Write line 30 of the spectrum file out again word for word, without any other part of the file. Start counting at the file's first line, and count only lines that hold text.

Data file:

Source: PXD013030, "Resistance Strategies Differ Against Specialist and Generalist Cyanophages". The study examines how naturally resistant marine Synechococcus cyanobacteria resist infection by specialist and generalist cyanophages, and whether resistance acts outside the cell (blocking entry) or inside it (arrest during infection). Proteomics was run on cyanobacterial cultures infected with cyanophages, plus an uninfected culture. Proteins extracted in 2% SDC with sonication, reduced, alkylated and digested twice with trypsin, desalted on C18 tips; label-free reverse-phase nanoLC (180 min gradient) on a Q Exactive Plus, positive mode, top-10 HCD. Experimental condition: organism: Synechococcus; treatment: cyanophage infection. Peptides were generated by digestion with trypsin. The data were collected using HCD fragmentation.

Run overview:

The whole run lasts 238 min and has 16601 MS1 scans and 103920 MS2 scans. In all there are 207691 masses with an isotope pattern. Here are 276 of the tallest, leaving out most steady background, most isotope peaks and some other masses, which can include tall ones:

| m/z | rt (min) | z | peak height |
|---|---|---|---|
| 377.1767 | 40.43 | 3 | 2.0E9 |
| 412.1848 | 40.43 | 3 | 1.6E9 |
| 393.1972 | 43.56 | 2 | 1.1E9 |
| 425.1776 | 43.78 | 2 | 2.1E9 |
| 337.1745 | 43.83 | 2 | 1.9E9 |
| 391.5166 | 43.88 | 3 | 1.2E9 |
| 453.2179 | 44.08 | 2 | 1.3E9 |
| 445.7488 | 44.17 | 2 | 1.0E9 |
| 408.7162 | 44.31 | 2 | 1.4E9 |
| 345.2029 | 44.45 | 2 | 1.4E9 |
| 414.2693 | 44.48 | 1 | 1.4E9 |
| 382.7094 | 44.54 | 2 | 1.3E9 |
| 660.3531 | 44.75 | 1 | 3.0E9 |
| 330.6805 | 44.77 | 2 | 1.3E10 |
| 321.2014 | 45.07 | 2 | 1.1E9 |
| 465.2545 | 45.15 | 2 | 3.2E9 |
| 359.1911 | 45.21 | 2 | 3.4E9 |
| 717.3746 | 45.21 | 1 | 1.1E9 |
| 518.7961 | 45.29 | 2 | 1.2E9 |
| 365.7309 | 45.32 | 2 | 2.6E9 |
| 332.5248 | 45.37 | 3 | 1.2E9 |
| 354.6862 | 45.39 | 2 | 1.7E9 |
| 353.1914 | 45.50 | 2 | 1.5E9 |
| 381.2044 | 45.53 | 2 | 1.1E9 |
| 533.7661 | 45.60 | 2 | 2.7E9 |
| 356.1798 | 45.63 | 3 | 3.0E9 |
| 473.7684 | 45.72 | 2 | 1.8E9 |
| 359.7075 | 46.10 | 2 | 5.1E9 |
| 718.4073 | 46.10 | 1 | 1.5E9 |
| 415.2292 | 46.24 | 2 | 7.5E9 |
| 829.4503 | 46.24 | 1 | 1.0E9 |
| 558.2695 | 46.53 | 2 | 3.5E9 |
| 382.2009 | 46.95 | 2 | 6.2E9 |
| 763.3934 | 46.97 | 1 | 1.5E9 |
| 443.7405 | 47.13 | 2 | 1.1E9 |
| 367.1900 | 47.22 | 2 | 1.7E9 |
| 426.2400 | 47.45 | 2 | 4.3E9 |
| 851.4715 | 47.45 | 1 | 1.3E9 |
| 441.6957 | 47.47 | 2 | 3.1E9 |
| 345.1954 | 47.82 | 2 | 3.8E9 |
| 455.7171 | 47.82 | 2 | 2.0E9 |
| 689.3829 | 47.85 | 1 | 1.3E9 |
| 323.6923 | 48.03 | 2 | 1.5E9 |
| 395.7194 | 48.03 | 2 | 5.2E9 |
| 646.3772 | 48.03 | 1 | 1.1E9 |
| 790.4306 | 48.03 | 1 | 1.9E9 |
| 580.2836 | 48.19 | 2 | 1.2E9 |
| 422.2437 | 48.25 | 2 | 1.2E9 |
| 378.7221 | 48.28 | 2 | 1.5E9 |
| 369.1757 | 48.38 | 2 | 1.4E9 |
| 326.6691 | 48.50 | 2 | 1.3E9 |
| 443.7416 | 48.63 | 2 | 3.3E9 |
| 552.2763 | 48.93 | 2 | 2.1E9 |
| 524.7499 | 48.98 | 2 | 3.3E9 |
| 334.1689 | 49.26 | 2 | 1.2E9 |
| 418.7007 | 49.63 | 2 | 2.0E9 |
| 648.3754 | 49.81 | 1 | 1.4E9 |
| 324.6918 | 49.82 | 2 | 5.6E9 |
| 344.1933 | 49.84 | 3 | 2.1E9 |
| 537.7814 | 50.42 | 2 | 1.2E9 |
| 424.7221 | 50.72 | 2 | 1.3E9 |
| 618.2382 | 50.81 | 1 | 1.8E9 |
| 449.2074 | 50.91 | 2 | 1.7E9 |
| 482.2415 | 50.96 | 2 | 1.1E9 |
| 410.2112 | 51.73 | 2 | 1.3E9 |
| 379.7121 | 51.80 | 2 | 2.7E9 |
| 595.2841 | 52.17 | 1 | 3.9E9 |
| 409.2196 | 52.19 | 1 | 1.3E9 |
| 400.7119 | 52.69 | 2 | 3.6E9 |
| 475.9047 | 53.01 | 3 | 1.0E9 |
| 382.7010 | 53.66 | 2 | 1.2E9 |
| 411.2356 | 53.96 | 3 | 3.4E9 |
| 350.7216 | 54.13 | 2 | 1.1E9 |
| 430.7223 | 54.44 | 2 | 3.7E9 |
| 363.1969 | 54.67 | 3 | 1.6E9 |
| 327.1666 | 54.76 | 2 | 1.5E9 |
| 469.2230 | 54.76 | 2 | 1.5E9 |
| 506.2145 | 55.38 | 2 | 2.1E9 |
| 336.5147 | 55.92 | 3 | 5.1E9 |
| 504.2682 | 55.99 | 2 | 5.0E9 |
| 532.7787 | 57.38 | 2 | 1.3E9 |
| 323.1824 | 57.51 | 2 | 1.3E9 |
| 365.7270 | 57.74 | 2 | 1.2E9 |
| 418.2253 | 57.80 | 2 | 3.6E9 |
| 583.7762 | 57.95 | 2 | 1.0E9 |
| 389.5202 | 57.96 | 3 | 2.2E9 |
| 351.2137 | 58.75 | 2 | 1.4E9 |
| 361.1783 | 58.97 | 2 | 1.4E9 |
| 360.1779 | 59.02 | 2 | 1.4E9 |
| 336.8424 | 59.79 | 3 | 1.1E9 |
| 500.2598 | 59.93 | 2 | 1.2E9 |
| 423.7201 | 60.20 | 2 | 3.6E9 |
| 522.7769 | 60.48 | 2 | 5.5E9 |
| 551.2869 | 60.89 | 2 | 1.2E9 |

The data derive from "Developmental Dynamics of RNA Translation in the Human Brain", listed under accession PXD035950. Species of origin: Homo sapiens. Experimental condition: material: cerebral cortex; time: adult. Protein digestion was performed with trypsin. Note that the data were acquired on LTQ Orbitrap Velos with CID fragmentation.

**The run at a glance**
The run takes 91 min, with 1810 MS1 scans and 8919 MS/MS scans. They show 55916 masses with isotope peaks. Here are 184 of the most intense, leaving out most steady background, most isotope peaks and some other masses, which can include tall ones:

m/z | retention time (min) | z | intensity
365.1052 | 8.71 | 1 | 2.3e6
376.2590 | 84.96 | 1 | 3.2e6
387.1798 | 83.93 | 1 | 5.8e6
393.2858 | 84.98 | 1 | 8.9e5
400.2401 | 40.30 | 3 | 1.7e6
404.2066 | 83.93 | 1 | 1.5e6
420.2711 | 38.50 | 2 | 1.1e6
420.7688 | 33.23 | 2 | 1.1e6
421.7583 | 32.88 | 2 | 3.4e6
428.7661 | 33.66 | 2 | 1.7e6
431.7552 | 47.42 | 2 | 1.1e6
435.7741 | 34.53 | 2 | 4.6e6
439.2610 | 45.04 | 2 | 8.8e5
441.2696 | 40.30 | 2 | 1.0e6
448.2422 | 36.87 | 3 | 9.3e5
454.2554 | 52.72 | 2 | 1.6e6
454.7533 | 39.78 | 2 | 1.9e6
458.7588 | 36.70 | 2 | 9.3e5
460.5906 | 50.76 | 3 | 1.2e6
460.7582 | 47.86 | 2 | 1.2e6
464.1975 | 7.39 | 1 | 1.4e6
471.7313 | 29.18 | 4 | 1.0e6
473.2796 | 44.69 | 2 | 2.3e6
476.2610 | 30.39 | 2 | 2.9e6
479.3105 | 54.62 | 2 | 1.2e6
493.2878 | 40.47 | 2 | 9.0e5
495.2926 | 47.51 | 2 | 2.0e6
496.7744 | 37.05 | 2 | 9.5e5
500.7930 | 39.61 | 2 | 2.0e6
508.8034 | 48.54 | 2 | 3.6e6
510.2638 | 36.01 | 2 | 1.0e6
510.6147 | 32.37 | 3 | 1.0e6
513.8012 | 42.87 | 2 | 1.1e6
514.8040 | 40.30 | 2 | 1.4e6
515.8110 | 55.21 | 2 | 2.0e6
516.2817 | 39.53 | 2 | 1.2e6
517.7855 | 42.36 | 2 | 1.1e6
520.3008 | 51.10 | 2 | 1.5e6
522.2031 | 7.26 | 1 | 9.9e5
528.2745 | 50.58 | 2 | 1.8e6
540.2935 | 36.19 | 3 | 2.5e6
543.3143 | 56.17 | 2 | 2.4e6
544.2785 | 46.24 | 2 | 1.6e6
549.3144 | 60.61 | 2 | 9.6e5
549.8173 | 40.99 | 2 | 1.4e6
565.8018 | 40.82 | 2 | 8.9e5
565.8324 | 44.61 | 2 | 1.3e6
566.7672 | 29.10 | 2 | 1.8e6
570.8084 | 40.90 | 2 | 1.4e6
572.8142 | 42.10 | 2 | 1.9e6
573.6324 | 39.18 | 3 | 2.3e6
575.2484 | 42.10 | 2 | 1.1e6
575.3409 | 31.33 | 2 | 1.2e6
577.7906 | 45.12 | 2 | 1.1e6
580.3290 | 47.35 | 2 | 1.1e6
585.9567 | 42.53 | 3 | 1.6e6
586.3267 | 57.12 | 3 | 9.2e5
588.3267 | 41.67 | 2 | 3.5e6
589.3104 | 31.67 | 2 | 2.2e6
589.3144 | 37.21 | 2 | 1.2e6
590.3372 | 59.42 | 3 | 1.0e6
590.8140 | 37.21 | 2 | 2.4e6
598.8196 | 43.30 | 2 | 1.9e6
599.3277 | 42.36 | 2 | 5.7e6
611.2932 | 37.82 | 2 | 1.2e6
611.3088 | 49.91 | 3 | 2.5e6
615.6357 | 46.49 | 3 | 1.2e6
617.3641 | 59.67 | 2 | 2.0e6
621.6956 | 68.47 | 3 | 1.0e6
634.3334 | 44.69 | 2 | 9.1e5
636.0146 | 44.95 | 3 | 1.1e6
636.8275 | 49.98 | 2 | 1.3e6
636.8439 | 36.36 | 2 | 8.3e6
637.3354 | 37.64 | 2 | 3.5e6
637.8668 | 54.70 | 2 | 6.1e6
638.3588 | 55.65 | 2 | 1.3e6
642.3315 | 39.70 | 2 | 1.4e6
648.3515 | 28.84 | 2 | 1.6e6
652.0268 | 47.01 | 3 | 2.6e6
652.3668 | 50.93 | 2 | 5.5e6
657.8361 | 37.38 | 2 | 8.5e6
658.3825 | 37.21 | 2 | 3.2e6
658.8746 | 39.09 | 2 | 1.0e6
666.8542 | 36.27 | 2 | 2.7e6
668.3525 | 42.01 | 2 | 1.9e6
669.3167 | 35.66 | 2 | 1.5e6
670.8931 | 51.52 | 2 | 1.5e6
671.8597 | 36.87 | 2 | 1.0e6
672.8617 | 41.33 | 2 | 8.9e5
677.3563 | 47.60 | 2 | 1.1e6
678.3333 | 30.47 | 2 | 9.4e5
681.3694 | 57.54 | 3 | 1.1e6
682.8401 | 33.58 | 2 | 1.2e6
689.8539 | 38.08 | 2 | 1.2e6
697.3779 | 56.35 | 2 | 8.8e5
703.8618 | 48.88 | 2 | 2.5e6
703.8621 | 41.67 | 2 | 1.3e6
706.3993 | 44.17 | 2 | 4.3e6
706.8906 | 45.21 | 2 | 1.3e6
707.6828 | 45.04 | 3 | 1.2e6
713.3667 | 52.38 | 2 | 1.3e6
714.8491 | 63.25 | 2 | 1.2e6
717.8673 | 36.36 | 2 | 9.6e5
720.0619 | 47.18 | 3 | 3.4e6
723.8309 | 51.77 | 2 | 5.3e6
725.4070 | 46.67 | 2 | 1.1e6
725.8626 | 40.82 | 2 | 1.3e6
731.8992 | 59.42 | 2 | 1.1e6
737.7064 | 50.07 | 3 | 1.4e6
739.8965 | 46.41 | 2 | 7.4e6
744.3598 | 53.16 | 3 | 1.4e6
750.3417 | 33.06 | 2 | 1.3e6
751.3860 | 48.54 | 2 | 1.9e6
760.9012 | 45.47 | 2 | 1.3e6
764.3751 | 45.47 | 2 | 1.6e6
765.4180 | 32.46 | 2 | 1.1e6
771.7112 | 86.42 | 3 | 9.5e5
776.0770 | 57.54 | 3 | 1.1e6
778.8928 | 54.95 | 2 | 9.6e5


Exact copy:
| 533.7661 | 45.60 | 2 | 2.7E9 |